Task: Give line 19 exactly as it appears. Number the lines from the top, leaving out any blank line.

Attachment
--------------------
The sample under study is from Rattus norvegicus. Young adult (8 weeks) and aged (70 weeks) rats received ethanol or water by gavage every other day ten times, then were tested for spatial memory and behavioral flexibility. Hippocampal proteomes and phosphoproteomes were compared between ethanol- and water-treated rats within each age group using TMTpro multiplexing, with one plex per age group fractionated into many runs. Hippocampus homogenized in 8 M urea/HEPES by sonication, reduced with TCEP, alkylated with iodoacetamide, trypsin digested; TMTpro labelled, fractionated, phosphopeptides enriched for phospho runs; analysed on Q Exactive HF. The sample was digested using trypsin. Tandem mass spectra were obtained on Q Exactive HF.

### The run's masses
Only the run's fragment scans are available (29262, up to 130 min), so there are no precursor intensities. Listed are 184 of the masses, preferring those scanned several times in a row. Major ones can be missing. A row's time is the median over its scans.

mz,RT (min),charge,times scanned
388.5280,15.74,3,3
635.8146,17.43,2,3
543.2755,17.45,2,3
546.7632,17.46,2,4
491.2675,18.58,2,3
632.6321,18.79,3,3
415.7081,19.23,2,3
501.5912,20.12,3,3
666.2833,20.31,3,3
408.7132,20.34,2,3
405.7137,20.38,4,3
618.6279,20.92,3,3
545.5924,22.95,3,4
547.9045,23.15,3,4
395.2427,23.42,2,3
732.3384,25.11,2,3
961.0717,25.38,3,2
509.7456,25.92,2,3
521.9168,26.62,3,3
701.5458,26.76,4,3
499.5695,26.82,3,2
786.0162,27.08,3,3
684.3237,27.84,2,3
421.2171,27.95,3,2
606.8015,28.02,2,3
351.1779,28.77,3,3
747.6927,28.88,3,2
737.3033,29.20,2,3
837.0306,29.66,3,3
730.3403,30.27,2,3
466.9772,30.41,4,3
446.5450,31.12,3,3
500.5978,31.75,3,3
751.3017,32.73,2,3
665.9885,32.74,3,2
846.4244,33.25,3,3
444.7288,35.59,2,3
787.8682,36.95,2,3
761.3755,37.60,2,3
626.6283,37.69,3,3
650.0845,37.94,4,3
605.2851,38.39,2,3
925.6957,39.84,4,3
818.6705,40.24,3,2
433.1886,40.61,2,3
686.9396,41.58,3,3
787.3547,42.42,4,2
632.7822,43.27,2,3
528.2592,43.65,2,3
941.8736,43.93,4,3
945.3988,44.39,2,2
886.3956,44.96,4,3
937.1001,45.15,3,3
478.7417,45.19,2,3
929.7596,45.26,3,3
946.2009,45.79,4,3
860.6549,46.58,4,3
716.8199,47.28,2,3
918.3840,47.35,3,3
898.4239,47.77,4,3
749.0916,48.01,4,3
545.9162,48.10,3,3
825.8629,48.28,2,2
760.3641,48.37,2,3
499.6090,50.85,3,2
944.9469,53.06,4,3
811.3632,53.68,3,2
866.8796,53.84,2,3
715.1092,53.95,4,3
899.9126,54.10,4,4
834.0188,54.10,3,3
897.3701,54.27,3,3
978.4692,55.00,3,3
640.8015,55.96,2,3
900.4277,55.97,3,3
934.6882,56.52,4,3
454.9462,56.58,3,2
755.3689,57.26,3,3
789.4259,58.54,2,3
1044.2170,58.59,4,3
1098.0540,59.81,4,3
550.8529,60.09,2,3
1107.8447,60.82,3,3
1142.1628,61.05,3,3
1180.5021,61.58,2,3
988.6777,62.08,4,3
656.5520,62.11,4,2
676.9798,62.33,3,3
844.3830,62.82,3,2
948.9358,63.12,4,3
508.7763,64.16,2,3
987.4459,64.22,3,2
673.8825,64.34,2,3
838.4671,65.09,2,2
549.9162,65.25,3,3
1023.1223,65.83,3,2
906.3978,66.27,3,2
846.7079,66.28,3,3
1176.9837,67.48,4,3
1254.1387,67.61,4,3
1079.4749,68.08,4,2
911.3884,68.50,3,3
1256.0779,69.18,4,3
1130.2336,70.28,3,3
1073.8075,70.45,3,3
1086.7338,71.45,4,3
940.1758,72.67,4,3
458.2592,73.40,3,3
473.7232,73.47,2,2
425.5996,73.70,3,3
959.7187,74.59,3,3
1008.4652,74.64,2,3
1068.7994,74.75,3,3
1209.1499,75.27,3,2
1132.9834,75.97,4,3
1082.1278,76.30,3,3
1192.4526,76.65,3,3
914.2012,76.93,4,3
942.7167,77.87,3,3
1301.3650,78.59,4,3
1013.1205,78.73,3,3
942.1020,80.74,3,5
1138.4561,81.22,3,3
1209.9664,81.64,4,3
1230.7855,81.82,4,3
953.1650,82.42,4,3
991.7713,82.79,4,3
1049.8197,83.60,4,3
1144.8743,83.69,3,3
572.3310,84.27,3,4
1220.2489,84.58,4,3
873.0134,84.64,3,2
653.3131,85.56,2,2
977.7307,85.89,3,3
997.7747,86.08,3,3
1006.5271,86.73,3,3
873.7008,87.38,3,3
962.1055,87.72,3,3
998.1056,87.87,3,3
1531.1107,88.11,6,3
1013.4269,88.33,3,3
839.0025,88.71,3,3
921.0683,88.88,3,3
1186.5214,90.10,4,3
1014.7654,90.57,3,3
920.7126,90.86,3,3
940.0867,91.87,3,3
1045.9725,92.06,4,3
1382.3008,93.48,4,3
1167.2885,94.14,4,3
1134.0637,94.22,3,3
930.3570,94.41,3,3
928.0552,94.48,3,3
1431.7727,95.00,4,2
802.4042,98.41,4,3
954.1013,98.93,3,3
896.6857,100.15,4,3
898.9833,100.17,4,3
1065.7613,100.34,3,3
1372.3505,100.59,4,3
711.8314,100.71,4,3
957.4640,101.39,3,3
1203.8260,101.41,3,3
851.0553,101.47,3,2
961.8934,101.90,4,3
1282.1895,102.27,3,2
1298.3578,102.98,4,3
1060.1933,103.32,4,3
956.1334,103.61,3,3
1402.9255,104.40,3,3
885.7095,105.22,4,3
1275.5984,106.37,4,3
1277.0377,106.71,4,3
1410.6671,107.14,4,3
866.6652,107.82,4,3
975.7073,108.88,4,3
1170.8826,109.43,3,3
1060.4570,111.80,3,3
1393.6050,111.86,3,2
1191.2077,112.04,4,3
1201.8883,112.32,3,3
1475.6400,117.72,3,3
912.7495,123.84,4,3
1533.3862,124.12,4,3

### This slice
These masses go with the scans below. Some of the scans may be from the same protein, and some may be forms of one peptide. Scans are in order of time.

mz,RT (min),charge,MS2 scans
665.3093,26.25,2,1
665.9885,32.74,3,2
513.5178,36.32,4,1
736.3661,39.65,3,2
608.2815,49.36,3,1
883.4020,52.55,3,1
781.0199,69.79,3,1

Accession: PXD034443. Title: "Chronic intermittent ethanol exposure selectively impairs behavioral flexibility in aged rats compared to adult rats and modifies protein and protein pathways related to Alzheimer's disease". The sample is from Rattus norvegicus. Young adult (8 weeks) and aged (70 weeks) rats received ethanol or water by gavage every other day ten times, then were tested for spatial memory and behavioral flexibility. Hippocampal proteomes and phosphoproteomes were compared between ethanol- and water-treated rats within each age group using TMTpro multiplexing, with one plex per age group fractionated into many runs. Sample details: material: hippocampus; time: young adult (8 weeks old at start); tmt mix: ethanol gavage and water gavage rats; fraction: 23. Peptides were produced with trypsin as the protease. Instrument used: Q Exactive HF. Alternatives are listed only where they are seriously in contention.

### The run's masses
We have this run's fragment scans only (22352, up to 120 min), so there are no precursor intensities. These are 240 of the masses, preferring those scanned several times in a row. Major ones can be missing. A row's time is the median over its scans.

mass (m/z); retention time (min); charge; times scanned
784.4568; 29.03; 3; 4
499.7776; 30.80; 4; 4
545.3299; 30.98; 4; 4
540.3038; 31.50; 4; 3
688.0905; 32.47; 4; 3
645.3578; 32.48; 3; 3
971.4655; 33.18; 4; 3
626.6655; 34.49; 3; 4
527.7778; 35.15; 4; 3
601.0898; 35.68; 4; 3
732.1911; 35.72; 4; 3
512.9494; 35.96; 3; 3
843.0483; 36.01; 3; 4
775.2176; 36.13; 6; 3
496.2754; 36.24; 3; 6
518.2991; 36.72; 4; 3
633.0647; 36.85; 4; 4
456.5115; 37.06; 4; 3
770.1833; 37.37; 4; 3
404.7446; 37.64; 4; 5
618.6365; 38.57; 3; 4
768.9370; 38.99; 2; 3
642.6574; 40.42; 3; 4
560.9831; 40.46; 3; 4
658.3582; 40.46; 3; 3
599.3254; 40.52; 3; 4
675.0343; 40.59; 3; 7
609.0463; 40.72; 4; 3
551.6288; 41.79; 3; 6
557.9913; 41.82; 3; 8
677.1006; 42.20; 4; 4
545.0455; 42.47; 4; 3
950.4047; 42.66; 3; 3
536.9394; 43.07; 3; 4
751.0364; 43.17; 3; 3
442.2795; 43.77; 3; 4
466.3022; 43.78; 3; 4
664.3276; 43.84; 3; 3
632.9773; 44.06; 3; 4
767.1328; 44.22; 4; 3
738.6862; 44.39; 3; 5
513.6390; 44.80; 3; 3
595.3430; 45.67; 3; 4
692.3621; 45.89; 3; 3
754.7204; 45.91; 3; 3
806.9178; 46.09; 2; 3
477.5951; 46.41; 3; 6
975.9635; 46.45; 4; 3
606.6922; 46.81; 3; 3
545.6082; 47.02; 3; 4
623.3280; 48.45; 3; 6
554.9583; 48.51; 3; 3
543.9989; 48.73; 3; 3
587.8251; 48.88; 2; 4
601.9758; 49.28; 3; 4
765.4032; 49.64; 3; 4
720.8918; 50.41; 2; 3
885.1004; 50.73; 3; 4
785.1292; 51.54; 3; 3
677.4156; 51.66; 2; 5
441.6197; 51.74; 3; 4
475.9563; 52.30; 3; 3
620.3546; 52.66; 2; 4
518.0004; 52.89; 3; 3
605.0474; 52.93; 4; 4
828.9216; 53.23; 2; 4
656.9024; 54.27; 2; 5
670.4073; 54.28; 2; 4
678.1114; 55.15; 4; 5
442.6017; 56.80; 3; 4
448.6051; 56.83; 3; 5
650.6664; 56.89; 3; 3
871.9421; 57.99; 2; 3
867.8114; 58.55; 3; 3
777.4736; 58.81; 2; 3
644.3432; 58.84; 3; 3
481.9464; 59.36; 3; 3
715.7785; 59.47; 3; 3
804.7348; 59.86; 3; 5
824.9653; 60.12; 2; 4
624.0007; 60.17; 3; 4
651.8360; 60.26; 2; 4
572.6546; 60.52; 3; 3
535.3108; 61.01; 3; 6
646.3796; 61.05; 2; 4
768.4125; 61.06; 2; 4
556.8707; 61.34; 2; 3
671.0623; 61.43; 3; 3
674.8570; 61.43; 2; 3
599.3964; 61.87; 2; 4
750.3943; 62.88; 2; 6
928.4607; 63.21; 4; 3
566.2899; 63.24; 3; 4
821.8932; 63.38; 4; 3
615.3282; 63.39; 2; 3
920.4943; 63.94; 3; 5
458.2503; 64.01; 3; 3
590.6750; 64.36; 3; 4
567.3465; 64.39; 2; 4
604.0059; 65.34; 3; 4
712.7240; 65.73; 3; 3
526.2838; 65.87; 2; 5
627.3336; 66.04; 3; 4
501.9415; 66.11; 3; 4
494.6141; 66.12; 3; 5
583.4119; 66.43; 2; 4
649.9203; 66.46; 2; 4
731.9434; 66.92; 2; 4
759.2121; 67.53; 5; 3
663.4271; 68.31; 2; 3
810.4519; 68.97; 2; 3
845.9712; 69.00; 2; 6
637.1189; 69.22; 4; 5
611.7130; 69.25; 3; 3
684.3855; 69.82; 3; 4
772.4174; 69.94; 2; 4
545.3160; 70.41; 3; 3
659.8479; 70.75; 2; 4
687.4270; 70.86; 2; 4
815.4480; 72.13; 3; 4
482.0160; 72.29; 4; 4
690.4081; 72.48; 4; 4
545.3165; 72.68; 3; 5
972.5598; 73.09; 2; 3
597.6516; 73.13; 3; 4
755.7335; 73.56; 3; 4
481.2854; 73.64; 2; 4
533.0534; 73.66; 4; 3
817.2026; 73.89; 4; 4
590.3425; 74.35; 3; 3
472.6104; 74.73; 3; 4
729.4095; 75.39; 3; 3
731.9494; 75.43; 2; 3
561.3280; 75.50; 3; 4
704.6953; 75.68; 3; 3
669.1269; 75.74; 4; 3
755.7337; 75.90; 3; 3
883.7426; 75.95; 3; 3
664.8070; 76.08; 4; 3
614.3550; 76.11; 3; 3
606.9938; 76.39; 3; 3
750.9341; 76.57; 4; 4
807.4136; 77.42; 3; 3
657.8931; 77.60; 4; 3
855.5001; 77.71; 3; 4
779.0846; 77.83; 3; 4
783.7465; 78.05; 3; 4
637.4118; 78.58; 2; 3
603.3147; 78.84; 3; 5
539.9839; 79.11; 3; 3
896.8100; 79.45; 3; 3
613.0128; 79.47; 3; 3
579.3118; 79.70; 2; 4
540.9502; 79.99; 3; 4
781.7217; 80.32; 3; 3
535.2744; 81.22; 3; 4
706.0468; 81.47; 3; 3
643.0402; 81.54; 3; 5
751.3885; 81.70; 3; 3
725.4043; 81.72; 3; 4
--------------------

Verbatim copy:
395.2427,23.42,2,3